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Major investment renews national research platform on aging

Posted by Jason Bremner with files from the CLSA on August 13, 2021 in News
Launched in 2010, the CLSA is Canada’s largest study of aging, following more than 50,000 individuals.
Launched in 2010, the CLSA is Canada’s largest study of aging, following more than 50,000 individuals.

The Government of Canada is investing $61.5 million in the next phase of the Canadian Longitudinal Study on Aging (CLSA).

The funds include $52 million through the Canadian Institutes of Health Research (CIHR) to ensure researchers have ongoing and timely access to a world-class data platform focused on health and aging. It also includes $9.5 million from the Canada Foundation for Innovation.

The $52 million supports research activities at Dalhousie University and all the participating institutions across Canada to ensure the collection of data from CLSA participants until 2027.

The investment also supports the introduction of several new or expanded assessments in the areas of sexual health, mobility, vision, sense of smell and health-care experiences.

Launched in 2010, the CLSA is Canada’s largest study of aging following more than 50,000 individuals who were between the ages of 45 and 85 at recruitment, for 20 years.

The platform is led by Lead Principal Investigator Dr. Parminder Raina of McMaster University and Principal Investigators Dr. Christina Wolfson of McGill University and Dr. Susan Kirkland of Dalhousie University. The CLSA is supported by a national team of researchers who lead CLSA sites at Memorial University, Université de Sherbrooke, Bruyère Research Institute/University of Ottawa, University of Manitoba, University of Calgary, Simon Fraser University, University of British Columbia and the University of Victoria.

“The success of the CLSA is a result of the dedication of the many investigators who have contributed to its design and implementation, and the entire research team of staff across the country who keep the platform running,” said Dr. Kirkland. “The CLSA could not exist without the CLSA participants, who see its value and return for follow up visits to share their aging journey with us. We are grateful that CIHR and CFI continue to support the CLSA as a resource to the research community and to all Canadians. It is an honour to lead this initiative with my colleagues Dr. Parminder Raina and Dr. Christina Wolfson.”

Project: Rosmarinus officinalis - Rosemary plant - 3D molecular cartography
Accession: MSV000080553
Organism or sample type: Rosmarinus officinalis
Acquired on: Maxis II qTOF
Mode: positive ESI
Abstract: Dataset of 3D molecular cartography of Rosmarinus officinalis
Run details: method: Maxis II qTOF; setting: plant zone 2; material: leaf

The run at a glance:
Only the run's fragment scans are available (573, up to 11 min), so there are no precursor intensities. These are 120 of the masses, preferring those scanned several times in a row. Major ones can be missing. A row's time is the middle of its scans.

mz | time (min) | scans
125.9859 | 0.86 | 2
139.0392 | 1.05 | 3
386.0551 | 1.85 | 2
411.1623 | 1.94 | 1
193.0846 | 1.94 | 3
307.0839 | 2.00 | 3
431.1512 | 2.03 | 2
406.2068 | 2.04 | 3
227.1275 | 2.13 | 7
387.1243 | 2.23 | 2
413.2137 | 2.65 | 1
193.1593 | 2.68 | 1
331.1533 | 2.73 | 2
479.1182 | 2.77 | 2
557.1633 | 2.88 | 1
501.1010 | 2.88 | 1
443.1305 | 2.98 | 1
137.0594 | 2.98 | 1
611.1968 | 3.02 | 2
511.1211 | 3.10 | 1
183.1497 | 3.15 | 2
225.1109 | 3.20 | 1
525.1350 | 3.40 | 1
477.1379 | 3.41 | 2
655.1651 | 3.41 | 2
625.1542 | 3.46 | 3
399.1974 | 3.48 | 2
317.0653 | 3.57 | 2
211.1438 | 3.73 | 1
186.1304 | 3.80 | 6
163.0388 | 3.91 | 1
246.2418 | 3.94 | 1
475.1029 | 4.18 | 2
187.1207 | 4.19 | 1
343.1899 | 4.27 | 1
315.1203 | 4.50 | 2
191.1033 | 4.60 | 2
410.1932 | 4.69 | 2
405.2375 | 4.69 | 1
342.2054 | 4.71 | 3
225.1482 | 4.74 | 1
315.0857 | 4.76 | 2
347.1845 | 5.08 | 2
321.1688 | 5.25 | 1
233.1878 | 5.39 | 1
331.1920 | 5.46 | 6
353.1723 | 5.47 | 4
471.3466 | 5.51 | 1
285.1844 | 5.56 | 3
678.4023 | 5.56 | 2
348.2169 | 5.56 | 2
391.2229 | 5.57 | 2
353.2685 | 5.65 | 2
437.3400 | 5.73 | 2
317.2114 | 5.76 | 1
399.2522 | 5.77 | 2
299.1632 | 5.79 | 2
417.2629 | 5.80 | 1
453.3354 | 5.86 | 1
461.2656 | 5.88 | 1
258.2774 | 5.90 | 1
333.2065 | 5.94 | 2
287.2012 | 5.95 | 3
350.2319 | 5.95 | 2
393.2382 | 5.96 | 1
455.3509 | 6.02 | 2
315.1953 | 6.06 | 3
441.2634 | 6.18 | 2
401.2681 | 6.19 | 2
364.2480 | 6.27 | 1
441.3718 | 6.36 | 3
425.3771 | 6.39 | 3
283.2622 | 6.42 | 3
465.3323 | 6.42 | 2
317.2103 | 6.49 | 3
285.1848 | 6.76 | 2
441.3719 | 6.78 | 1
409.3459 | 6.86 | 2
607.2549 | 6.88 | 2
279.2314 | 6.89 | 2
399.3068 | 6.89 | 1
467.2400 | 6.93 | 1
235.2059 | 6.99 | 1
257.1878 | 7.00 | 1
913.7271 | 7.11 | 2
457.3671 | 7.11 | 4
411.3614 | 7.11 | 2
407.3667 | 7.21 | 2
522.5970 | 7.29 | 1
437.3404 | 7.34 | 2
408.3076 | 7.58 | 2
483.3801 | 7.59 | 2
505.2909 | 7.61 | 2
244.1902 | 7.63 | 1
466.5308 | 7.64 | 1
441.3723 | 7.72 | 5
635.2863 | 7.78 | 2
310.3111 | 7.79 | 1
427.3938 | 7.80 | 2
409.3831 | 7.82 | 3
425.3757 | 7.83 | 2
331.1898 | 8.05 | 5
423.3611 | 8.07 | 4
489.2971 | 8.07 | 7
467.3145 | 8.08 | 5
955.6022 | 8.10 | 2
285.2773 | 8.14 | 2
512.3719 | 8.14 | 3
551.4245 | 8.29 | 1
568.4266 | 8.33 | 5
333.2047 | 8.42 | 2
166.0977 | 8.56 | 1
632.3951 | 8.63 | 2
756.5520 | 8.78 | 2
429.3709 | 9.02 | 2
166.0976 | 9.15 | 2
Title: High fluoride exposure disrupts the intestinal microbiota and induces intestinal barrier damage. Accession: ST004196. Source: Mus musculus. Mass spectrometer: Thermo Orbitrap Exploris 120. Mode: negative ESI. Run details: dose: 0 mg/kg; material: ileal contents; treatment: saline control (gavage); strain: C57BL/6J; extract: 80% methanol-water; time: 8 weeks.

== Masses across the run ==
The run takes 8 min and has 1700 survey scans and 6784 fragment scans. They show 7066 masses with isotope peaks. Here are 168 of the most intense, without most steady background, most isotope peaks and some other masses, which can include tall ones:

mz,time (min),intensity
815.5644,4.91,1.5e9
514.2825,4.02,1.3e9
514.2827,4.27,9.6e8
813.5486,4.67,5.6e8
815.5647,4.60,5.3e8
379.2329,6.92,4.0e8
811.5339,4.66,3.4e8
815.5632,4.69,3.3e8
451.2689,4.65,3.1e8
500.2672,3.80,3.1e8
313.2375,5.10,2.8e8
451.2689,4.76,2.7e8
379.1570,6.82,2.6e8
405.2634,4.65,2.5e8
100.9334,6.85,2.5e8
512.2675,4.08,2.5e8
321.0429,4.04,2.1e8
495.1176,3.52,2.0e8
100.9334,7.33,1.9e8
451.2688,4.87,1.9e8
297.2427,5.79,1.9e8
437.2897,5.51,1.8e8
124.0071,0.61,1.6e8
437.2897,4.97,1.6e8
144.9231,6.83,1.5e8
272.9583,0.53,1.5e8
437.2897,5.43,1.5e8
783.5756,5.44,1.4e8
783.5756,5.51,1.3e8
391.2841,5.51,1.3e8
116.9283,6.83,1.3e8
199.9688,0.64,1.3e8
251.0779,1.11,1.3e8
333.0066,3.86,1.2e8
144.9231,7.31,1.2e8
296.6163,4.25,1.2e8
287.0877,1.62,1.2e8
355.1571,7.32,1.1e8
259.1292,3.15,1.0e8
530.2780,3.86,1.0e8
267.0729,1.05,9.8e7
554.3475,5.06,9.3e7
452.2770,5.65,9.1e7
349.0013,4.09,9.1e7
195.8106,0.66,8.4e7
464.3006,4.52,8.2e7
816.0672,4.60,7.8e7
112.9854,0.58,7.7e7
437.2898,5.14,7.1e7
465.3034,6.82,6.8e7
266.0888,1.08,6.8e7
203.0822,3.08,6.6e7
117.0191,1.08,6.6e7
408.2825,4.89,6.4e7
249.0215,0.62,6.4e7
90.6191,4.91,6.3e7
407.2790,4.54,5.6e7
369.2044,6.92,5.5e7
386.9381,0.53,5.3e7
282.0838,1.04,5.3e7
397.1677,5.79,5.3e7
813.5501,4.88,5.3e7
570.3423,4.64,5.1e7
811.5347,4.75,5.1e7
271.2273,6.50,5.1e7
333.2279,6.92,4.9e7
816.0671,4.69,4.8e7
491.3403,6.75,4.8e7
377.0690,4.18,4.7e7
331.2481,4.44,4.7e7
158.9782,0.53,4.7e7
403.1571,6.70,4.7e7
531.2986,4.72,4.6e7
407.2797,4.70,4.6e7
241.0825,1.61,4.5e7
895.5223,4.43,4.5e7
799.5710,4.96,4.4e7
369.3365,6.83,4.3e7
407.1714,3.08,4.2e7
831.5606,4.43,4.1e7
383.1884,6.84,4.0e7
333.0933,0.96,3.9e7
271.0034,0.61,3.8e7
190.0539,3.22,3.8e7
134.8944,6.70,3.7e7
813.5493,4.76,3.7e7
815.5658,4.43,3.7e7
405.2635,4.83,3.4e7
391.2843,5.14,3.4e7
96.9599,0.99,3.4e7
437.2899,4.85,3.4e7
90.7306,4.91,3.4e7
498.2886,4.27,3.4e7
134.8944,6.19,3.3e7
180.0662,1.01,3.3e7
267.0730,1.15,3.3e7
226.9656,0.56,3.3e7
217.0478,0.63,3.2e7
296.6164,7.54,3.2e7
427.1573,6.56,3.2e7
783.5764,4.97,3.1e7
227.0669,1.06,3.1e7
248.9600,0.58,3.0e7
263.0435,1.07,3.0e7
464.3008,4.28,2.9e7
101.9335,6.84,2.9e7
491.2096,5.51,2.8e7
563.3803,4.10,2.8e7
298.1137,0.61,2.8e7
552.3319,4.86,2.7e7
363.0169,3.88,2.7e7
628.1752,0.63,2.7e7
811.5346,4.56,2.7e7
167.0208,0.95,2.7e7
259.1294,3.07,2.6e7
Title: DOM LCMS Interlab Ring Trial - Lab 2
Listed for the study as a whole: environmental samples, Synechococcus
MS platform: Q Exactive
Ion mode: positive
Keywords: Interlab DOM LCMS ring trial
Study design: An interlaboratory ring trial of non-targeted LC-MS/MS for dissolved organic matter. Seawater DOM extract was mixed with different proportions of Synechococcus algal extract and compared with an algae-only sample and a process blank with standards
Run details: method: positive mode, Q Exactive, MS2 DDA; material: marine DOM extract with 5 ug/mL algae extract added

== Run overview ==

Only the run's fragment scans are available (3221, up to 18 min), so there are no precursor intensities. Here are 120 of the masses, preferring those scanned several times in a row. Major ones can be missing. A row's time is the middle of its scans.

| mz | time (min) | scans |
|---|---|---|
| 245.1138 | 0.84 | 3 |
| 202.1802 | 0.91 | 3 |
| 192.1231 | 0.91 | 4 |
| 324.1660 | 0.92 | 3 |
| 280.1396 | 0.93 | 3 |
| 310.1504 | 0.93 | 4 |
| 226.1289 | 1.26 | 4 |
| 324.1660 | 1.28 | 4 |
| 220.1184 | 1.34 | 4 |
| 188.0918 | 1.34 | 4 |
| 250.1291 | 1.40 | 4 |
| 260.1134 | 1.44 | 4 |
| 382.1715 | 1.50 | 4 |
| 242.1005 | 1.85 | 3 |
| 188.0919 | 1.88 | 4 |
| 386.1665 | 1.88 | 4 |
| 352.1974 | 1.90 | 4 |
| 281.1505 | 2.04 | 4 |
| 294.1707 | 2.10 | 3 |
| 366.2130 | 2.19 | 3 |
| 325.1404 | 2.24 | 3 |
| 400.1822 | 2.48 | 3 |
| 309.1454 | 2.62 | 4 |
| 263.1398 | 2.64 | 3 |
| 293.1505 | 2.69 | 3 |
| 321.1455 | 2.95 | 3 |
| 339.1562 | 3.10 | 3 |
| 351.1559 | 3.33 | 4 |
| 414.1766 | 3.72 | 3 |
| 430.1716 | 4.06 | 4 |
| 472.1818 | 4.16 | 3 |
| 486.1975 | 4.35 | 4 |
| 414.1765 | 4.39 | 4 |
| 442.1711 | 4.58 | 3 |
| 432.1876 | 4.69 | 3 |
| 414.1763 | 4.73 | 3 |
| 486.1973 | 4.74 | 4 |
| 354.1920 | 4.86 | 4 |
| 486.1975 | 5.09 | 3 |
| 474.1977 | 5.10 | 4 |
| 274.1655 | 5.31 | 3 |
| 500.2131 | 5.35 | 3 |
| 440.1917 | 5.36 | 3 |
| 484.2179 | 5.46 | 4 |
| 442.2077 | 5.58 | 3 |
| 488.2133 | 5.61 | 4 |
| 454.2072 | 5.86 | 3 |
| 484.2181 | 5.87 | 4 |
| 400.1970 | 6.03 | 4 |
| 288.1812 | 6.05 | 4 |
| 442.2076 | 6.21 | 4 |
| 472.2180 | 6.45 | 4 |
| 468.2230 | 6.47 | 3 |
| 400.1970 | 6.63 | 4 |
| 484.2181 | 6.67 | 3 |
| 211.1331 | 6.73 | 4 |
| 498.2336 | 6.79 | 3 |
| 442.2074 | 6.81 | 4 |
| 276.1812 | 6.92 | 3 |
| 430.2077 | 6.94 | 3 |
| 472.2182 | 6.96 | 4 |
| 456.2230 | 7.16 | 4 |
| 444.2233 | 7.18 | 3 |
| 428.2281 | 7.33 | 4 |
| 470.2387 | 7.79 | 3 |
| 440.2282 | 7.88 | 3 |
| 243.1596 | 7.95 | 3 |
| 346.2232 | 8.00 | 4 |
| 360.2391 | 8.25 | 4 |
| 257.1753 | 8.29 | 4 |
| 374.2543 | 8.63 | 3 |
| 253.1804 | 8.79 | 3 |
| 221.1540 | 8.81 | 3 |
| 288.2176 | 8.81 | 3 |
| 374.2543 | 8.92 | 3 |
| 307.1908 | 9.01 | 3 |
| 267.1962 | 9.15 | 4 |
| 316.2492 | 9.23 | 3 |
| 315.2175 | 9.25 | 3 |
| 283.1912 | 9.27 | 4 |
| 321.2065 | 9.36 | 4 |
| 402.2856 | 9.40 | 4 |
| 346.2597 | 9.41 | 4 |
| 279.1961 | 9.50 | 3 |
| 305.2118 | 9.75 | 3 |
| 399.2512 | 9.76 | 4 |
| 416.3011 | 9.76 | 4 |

The funding renewal marks the third investment from CIHR, which has previously provided $73.1 million to support recruitment and the baseline assessment and two follow-up waves of data collection. In addition, earlier this year the federal government announced $9.5 million for renewal of the CLSA’s research platform infrastructure through the Canada Foundation for Innovation. The new funding will provide support for two additional follow-ups, the first of which will launch this summer.

“Over the last decade, the CLSA has established itself as one of the largest, most comprehensive research platforms on aging in the world,” said Raina, a professor of Health Research Methods, Evidence, and Impact at McMaster and the scientific director of the McMaster Institute for Research on Aging.

“We are grateful to the Government of Canada for its ongoing support. This investment paves the way for researchers in Canada and around the world to have ongoing access to high-quality data that will yield critical insights into the aging process.”

Since 2015, more than 340 research teams in Canada and around the world have accessed the CLSA data and have generated more than 150 peer-reviewed publications. Nationally representative data from the CLSA are also included in the Baseline Report for the World Health Organization’s Decade of Healthy Ageing, which runs from 2021 until 2030.

CLSA data collection activities that will be supported by the investment include:

  • Wearable technology to capture data on physical activity, sedentary behaviour, mobility and sleep
  • A new vision contrast sensitivity test that will provide data to understand the link between changes in vision and aging
  • A new assessment of olfactory function, or sense of smell. Research suggests loss of smell may be an early warning sign of certain neurological conditions including cognitive impairment
  • Questions about sexual health and aging to improve research capacity in this area
  • 3D analysis of gait speed, or how a person walks, which has been shown to be associated with changes to the brain and adverse events such as falls

The next application deadline to access the CLSA data is September 8, 2021. For more information on how to apply, visit www.clsa-elcv.ca/data-access.